Both are essentially about implementing continuous improvement, not through innovation, but through the steady optimization of that which already exists. This often leads to more substantial success in the long run than innovative changes could. It also implies that the focus isn’t directly on financial gain, but on the improvement of products and processes of the company, which naturally leads to financial gain long term.

The main difference between the Kaizen approach and continuous improvement is actually tied to cultural differences. That is because Kaizen is a lot more than a continuous improvement tool. It describes an overarching Japanese philosophy that has its place in work life but also in the private life of many Japanese people. Here small-scale changes are implemented step-by-step over a long time. It implies that people are at the forefront of the process and everyone gets involved in it, while it is common to hold onto customs and existing procedures.

This is technically also the basis of Continuous Process Improvement which is generally what you call the process in the west rather than in the east. But because of the following large cultural differences, it doesn’t always get implemented the same way. That’s because here the focus is typically more on drastic changes in which existing processes are completely scrapped and redesigned. Also, technologies and individual people are more in the foreground here instead of all people as a whole. And yet, despite it not always being utilized perfectly, Kaizen is still one of the standard methods used to support the continuous improvement process.

Kaizen doesn’t necessarily oppose innovative concepts either, as the concepts often work hand in hand. Kaizen is always utilized for as long as possible until existing standards cannot be improved any further. That’s when innovation comes into play, which is often associated with great financial costs but also brings drastic improvements in efficiency with it.

Change Management

Considering that the innovative process is not focused only on profits, but on the optimization of each step of every employee’s tasks, it is also those workers who profit directly from these improvements and not only by having a better workflow in the end. While the main analytical work of continuous improvement is done by separate teams, every employee in the company should still be educated about the innovative process and encouraged to propose ideas for improvements. Through that process, each employee can feel heard and the whole company profits from more motivated workers, as lean management leads to more productivity.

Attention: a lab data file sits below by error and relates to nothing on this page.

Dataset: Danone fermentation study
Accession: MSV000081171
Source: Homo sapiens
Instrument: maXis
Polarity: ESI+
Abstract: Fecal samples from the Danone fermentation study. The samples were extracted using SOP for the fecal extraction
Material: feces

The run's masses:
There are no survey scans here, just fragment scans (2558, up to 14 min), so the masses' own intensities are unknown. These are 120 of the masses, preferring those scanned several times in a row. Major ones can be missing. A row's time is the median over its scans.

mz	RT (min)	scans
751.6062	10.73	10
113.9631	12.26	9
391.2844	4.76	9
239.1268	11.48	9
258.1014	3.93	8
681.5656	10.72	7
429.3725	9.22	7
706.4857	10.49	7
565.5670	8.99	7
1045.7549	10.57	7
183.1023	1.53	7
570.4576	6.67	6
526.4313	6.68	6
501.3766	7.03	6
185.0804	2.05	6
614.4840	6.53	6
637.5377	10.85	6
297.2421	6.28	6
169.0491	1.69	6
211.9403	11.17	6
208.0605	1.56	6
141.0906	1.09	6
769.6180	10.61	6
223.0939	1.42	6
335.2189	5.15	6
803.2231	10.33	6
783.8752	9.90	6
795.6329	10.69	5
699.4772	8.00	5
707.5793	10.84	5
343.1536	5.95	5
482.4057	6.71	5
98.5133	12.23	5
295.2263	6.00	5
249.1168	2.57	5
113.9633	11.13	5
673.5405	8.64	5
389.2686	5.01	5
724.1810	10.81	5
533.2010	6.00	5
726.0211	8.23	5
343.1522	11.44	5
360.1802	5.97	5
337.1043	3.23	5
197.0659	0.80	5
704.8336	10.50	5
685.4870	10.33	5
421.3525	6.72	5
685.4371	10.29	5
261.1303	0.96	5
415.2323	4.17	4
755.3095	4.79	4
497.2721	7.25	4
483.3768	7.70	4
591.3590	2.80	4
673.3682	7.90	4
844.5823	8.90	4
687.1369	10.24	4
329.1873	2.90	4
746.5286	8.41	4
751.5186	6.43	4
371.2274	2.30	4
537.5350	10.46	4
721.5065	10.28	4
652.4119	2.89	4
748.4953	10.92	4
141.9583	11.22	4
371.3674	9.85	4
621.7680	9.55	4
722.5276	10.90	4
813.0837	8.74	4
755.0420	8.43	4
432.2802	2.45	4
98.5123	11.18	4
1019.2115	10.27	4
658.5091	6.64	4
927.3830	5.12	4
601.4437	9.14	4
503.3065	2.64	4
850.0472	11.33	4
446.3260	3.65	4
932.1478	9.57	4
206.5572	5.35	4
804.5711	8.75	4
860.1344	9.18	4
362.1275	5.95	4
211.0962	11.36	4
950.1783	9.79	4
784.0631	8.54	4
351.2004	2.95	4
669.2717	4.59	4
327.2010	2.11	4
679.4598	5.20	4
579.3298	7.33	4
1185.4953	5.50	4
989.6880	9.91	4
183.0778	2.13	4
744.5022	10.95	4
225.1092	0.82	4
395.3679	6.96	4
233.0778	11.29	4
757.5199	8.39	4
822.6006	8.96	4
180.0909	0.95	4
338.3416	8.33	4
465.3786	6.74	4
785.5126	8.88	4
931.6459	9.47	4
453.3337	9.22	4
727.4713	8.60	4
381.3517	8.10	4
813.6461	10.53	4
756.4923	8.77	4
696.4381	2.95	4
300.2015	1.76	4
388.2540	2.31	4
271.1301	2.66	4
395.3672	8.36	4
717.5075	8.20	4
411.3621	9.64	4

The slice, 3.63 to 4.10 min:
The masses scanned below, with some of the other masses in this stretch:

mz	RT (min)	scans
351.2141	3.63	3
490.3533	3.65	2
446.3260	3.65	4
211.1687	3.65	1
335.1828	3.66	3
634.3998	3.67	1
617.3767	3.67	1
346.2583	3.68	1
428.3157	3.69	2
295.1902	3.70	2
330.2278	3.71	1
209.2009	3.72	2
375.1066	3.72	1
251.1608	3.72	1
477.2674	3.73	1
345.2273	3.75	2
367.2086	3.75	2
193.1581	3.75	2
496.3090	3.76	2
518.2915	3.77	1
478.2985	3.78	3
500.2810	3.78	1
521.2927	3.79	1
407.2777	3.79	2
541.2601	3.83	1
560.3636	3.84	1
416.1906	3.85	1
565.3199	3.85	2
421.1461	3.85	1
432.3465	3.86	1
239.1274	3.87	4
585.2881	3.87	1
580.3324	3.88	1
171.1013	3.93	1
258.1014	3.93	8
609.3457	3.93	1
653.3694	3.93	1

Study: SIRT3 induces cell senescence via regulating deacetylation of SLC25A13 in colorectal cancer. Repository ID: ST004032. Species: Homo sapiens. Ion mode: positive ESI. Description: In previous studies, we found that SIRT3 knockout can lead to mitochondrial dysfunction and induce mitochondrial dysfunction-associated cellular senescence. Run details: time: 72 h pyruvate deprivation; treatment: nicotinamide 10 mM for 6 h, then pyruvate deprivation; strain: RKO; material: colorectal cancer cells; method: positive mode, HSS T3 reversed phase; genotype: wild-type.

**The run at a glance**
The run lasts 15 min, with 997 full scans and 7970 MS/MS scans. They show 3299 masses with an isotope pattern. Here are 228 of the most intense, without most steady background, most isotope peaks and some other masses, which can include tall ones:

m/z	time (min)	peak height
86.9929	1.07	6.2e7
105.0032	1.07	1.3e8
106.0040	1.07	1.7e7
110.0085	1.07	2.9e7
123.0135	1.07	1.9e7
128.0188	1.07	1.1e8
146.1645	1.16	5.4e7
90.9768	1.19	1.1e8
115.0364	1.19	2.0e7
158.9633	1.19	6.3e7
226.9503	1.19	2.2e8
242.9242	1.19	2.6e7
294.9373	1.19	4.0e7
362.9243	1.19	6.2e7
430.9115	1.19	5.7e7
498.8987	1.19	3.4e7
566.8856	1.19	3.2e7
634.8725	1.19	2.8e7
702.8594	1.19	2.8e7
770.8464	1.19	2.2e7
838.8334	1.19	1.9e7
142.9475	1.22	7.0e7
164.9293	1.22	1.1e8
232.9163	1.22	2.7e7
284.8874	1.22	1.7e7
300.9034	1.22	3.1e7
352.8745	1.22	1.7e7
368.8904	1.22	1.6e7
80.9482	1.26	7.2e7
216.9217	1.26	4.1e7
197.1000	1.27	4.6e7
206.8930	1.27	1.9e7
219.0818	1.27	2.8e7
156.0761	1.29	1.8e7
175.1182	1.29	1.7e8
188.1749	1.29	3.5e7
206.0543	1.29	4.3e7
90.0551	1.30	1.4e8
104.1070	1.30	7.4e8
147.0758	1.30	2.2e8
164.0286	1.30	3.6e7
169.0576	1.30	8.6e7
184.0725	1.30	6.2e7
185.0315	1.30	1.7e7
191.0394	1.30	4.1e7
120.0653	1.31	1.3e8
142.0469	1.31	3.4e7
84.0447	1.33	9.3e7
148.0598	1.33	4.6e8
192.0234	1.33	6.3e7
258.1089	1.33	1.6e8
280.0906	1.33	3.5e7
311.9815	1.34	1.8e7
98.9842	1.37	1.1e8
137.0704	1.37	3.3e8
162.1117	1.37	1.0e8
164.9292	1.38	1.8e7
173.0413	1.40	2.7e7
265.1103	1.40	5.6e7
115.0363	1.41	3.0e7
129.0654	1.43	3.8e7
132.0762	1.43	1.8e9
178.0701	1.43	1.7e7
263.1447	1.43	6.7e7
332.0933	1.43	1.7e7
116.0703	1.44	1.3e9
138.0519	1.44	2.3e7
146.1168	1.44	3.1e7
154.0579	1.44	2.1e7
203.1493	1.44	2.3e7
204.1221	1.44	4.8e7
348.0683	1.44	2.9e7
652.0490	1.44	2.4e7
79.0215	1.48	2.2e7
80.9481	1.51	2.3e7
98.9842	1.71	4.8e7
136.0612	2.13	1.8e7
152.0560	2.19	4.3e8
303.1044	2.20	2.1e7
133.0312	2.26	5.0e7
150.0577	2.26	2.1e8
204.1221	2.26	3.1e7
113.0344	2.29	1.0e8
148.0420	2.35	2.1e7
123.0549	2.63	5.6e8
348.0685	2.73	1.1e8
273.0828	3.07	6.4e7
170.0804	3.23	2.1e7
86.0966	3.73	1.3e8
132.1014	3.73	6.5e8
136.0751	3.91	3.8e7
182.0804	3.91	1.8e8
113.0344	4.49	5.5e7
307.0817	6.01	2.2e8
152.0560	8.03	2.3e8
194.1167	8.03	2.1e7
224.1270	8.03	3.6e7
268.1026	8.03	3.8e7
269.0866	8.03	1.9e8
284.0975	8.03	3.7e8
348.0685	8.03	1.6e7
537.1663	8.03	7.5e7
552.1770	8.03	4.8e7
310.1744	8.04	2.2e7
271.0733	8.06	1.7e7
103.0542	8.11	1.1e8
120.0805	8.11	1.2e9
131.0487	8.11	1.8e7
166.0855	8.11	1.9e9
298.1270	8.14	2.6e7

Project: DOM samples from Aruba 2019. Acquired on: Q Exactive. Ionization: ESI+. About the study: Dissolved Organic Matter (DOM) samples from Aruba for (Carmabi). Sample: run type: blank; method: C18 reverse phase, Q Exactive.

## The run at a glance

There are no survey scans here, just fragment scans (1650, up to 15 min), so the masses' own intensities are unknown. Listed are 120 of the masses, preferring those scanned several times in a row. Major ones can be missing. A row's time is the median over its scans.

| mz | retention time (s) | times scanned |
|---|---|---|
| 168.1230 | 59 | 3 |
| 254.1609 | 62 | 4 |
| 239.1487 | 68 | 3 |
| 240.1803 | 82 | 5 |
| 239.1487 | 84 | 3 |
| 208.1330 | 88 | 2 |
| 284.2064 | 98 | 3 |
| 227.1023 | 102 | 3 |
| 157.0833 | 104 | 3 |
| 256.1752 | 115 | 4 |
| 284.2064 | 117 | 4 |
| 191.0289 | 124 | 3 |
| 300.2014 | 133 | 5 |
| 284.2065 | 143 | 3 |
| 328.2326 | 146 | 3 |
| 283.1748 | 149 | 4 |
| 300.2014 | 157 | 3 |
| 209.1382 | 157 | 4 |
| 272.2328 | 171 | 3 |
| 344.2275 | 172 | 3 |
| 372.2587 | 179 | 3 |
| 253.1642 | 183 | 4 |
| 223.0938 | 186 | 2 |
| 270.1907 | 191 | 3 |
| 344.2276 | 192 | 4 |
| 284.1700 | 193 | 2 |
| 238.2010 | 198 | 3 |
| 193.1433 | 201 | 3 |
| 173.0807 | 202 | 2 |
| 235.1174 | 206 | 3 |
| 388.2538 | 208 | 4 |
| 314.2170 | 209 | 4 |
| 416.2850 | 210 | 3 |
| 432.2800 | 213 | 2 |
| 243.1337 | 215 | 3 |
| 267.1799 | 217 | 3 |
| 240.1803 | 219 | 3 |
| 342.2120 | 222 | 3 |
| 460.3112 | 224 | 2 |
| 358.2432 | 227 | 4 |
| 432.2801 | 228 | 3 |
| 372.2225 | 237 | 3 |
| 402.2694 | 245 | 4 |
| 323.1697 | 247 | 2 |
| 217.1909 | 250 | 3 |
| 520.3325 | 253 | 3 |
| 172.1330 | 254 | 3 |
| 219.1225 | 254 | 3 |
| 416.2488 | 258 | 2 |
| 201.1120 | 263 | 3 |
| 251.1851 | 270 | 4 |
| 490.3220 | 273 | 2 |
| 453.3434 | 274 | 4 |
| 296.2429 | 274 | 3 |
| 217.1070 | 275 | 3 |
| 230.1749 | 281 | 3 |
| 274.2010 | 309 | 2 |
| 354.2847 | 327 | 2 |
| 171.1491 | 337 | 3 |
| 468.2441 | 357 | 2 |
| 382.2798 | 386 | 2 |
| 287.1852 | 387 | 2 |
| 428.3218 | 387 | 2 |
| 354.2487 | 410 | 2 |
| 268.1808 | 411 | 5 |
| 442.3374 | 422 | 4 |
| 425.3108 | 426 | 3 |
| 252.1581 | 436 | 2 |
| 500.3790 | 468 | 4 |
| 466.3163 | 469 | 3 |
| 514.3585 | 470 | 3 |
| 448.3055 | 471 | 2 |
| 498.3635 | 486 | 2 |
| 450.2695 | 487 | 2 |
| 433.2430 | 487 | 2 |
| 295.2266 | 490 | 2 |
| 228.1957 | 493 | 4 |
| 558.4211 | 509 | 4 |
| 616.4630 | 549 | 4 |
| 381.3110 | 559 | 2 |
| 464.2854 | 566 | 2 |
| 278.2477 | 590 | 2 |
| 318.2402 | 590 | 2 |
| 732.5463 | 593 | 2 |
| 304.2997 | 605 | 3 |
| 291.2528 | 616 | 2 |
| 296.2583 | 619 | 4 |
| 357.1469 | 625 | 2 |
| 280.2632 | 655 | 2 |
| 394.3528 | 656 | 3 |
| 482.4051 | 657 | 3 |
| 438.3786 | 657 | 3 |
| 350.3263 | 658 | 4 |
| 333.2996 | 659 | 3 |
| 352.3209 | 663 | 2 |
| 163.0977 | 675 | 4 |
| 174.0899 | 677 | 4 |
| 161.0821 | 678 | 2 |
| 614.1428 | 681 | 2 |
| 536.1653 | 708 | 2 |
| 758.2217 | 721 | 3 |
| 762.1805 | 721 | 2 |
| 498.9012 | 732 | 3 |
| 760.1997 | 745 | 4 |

Following that, employees are also more likely to stay with the company, than if they were constantly frustrated by avoidable problems that never change. This saves lots of time and money in recruiting as well as onboarding new workers.

Through continuous analysis and ever-improving resource management, any waste in productivity is more and more reduced, which doesn’t only save money, but also makes the company more sustainable.

When companies improve themselves through the continuous improvement process, then that also means they are at the forefront of research and development. When the latest technologies are brought to use, it allows for maximized productivity and the ability to keep up with the competition with ease.

What shouldn’t be underestimated is the aspect of digitalization, which can be both implemented and improved well through the continuous improvement process. This way, the old analogue methodology is very much improved in speed by their digital alternatives.

CIP - continuous improvement principle system performance


In the end, it is important to add that while these are very much proven and tangible processes and methods, their actual implementation will still be different from company to company and every leadership team has to decide for themselves how their company should best use the continuous process improvement. Or, in other words, every firm first has to optimize the CIP for itself, before the CIP can optimize the firm. Either way, it can only be recommended to every company that wants to improve efficiency, implement the CIP and not miss out on the many benefits it holds.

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Dr. Uwe Günther